Today’s featured photo of the day! October’s feature is: Fall Color/Landscapes
Here is today’s featured photos. For the month of October I am featuring fall color and landscapes photography as the style. For today, I am posting two nice photos of colorful Hambone Lake in the Cook County forest preserves near Palos Heights in Illinois. Note that the polarizer has a control both ways on how the photo is portrayed. As you turn the polarizer, starting at 12 o’clock, by the time you arrive 6 o’clock going around in degrees, the polarizer will have the same effect at each of these points, or the minimized effect. The point at 3 o’ clock to 3:30 and 9 o’clock and 9:30 are the maximized effect. The midway points between all the effective times are as if the polarizer has barely any effect other than darkening the shot like a grey filter would. Minimized effect actually blocks reflections off water from exposure onto your photo, and also brightening a blue sky. This effect is often very useful for a presentation in taking photos through windows, as the reflection is hidden. The maximized effect refracts the reflection amplifying the effect and also deepening the blue skies. The reason–polarization is the amplification and retarding of the horizontal and vertical axis that controls the effects going round the 360° the polarizer can go around through. Date – October 1981.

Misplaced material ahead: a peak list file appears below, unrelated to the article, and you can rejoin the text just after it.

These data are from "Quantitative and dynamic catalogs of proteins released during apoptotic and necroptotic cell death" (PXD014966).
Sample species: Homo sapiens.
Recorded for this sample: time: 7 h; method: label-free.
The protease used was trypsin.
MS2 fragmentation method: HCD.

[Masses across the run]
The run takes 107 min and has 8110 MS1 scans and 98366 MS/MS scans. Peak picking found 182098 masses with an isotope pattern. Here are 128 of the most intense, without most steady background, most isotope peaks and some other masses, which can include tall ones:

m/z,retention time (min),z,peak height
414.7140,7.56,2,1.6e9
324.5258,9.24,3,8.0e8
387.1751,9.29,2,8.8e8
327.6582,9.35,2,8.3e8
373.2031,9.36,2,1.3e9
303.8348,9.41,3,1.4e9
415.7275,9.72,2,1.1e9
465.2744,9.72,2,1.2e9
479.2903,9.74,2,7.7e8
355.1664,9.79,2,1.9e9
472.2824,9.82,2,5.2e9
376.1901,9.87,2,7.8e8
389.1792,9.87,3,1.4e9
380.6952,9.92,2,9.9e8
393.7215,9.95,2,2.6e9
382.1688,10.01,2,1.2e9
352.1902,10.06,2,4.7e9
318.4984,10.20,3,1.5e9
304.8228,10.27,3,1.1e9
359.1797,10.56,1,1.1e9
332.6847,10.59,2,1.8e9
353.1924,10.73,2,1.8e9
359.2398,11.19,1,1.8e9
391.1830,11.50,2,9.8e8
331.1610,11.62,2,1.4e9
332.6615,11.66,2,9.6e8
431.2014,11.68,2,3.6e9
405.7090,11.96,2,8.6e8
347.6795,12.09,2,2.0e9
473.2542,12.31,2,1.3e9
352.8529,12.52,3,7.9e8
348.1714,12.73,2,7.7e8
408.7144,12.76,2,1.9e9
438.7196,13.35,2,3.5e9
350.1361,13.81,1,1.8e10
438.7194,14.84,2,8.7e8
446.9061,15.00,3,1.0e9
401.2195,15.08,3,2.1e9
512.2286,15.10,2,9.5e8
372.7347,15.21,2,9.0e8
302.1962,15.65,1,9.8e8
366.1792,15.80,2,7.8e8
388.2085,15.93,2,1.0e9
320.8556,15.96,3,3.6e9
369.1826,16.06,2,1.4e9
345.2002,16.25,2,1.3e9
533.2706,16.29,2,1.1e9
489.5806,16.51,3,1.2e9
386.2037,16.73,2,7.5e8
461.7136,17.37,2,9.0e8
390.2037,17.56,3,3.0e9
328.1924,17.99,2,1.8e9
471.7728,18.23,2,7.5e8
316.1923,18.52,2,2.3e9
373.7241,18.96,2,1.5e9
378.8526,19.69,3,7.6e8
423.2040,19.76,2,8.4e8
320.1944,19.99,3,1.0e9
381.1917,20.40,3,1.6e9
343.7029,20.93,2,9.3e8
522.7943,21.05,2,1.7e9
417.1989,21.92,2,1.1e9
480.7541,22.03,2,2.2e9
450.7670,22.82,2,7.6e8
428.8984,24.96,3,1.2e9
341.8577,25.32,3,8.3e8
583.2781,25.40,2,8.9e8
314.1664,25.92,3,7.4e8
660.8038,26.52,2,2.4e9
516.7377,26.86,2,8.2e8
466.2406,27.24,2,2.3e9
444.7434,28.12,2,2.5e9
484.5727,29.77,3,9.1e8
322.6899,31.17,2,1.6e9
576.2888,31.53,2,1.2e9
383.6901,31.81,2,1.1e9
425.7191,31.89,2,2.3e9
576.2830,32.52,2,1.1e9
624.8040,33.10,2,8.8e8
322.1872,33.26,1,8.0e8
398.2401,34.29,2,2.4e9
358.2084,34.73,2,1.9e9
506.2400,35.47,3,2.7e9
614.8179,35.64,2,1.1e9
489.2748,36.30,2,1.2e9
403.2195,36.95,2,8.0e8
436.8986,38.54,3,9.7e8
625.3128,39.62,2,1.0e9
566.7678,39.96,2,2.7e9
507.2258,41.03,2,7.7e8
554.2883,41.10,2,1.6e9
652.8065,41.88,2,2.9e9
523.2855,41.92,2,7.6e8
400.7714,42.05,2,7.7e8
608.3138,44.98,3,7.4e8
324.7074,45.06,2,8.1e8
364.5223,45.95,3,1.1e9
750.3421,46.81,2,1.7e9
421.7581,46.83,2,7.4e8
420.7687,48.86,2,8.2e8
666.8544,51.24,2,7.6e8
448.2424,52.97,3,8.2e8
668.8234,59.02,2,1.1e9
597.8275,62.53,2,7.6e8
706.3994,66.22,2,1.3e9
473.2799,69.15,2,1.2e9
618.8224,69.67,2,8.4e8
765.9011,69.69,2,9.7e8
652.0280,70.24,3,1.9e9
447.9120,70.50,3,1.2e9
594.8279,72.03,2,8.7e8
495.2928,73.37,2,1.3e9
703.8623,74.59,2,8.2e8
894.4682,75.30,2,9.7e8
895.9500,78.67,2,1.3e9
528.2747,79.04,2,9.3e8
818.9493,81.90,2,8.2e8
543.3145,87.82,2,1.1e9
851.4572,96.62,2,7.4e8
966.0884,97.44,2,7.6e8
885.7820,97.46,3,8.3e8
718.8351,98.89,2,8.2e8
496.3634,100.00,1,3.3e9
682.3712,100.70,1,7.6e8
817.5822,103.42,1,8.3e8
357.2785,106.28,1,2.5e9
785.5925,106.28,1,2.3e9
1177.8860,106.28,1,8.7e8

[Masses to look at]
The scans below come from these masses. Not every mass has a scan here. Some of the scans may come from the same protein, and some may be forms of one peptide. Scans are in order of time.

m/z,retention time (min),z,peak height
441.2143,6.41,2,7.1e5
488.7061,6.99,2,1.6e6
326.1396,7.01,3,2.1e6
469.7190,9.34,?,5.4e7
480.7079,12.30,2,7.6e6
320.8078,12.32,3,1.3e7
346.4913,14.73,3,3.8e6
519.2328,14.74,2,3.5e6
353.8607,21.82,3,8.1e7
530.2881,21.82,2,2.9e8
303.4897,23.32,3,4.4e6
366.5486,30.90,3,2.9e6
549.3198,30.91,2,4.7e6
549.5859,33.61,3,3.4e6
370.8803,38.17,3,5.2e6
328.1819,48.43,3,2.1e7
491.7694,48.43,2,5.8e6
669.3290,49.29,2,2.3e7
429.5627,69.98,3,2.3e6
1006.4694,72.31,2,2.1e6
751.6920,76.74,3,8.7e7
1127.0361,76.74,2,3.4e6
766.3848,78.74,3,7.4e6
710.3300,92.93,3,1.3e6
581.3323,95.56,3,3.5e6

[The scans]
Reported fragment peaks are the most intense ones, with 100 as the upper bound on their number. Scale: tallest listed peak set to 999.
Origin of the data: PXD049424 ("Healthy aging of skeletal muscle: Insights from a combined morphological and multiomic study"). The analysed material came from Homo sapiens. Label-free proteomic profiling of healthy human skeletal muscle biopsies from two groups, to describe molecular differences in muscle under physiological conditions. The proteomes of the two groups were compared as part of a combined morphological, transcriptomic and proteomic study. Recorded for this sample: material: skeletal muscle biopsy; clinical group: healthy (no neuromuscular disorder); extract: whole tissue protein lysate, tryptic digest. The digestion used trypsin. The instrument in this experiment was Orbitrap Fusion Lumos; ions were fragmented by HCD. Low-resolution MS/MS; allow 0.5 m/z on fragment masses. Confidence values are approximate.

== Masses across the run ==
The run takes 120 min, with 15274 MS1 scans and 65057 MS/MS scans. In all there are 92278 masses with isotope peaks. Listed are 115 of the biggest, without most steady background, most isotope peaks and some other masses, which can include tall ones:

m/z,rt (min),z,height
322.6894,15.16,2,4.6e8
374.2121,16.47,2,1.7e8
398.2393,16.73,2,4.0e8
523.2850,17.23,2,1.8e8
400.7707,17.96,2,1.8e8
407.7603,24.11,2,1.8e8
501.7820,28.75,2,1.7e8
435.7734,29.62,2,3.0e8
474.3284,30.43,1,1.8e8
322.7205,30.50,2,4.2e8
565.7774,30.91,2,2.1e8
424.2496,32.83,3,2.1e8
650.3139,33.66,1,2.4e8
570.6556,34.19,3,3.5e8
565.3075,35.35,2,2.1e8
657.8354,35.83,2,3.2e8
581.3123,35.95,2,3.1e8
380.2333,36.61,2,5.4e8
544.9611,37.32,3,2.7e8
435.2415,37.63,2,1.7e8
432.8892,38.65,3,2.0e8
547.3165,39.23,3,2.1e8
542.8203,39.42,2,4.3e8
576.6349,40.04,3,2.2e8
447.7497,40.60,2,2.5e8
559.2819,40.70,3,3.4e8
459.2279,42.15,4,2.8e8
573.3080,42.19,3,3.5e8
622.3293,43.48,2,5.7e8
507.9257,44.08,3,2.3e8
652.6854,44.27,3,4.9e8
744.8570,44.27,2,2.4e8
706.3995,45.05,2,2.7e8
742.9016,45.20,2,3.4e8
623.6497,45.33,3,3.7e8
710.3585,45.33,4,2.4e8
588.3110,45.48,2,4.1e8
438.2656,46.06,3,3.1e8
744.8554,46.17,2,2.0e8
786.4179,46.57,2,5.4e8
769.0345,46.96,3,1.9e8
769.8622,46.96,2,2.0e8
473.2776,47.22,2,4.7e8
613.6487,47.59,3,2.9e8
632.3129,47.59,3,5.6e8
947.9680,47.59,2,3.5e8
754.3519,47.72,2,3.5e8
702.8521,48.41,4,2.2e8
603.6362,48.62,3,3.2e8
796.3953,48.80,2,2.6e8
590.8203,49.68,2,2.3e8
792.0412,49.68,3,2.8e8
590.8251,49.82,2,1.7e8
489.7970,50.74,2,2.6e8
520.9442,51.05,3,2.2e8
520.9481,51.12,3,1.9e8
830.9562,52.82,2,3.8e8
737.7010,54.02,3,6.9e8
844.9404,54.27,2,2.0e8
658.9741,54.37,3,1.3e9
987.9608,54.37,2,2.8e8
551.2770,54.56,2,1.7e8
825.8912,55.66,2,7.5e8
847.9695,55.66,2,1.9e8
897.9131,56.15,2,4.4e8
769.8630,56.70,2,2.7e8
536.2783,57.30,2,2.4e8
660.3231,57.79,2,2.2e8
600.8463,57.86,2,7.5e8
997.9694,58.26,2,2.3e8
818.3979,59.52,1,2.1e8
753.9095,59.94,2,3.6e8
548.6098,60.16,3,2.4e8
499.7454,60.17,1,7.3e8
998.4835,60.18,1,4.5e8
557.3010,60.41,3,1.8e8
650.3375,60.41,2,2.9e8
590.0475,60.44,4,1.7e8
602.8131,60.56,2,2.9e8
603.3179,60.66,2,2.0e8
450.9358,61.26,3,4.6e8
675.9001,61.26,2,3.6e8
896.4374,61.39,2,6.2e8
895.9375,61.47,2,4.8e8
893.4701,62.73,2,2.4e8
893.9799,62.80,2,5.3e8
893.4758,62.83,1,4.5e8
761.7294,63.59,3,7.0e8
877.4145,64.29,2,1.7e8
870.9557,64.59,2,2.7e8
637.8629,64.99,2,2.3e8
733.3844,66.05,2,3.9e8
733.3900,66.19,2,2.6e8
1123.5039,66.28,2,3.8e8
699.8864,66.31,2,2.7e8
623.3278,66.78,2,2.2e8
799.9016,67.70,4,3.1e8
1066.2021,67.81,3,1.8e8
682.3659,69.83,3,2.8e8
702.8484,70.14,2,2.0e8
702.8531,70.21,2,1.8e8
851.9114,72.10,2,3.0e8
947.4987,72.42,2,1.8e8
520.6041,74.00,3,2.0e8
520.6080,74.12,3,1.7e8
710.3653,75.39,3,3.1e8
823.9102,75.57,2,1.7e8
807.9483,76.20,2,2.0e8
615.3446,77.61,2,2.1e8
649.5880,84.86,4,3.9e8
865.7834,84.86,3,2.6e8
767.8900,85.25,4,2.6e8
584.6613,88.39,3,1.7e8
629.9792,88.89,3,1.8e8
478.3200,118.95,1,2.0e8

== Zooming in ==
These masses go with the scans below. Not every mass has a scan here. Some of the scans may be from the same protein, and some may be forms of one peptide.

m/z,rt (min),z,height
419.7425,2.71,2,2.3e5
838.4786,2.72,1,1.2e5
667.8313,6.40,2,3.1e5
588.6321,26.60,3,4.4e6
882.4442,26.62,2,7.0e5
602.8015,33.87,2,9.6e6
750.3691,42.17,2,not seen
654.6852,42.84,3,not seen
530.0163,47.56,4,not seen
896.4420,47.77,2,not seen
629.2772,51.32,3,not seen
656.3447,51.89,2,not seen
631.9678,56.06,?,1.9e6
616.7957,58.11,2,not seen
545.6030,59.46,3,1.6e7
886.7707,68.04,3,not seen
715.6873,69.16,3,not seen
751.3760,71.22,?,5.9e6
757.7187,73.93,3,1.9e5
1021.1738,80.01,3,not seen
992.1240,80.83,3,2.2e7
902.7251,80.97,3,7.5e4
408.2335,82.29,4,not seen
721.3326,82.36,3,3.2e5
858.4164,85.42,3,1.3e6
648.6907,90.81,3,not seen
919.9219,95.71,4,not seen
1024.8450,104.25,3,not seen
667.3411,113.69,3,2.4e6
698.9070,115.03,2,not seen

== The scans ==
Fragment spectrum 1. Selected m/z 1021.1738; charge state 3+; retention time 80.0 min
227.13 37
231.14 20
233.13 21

Photo #1 taken with a Nikon EM camera through a Nikon 26 mm lens, filter=polarizer maximized at between 45° and 50° (note great reflection), Aperture=16 f/stop, shutter-speed 1/125th second, loaded with Konica ISO (ASA) 100 Color 135-20 Negative Film processed with C-41 Processing Chemicals, and a Type C Print using the RA-4 enlargement paper process, onto a 4X6″ semi-gloss print.
Photo #2 taken moments later with the same Nikon EM camera through a Nikon 26 mm lens, filter=polarizer minimized or 90° from first shot (note blocked reflection), Aperture=16 f/stop, shutter-speed 1/125th second, same roll of Konica ISO (ASA) 100 Color 135-20 Negative Film processed with same C-41 Processing Chemicals, and same Type C Print using the RA-4 enlargement paper process, onto a 4X6″ semi-gloss print.
☼TIP: Polarizers are one of the most useful tools bar none without making any obviousness to using an effect at all, but very powerful in its actual usefulness in obtaining on demand effects.☼
Enjoy, and see you tomorrow with another fine fall color and/or landscape photograph!!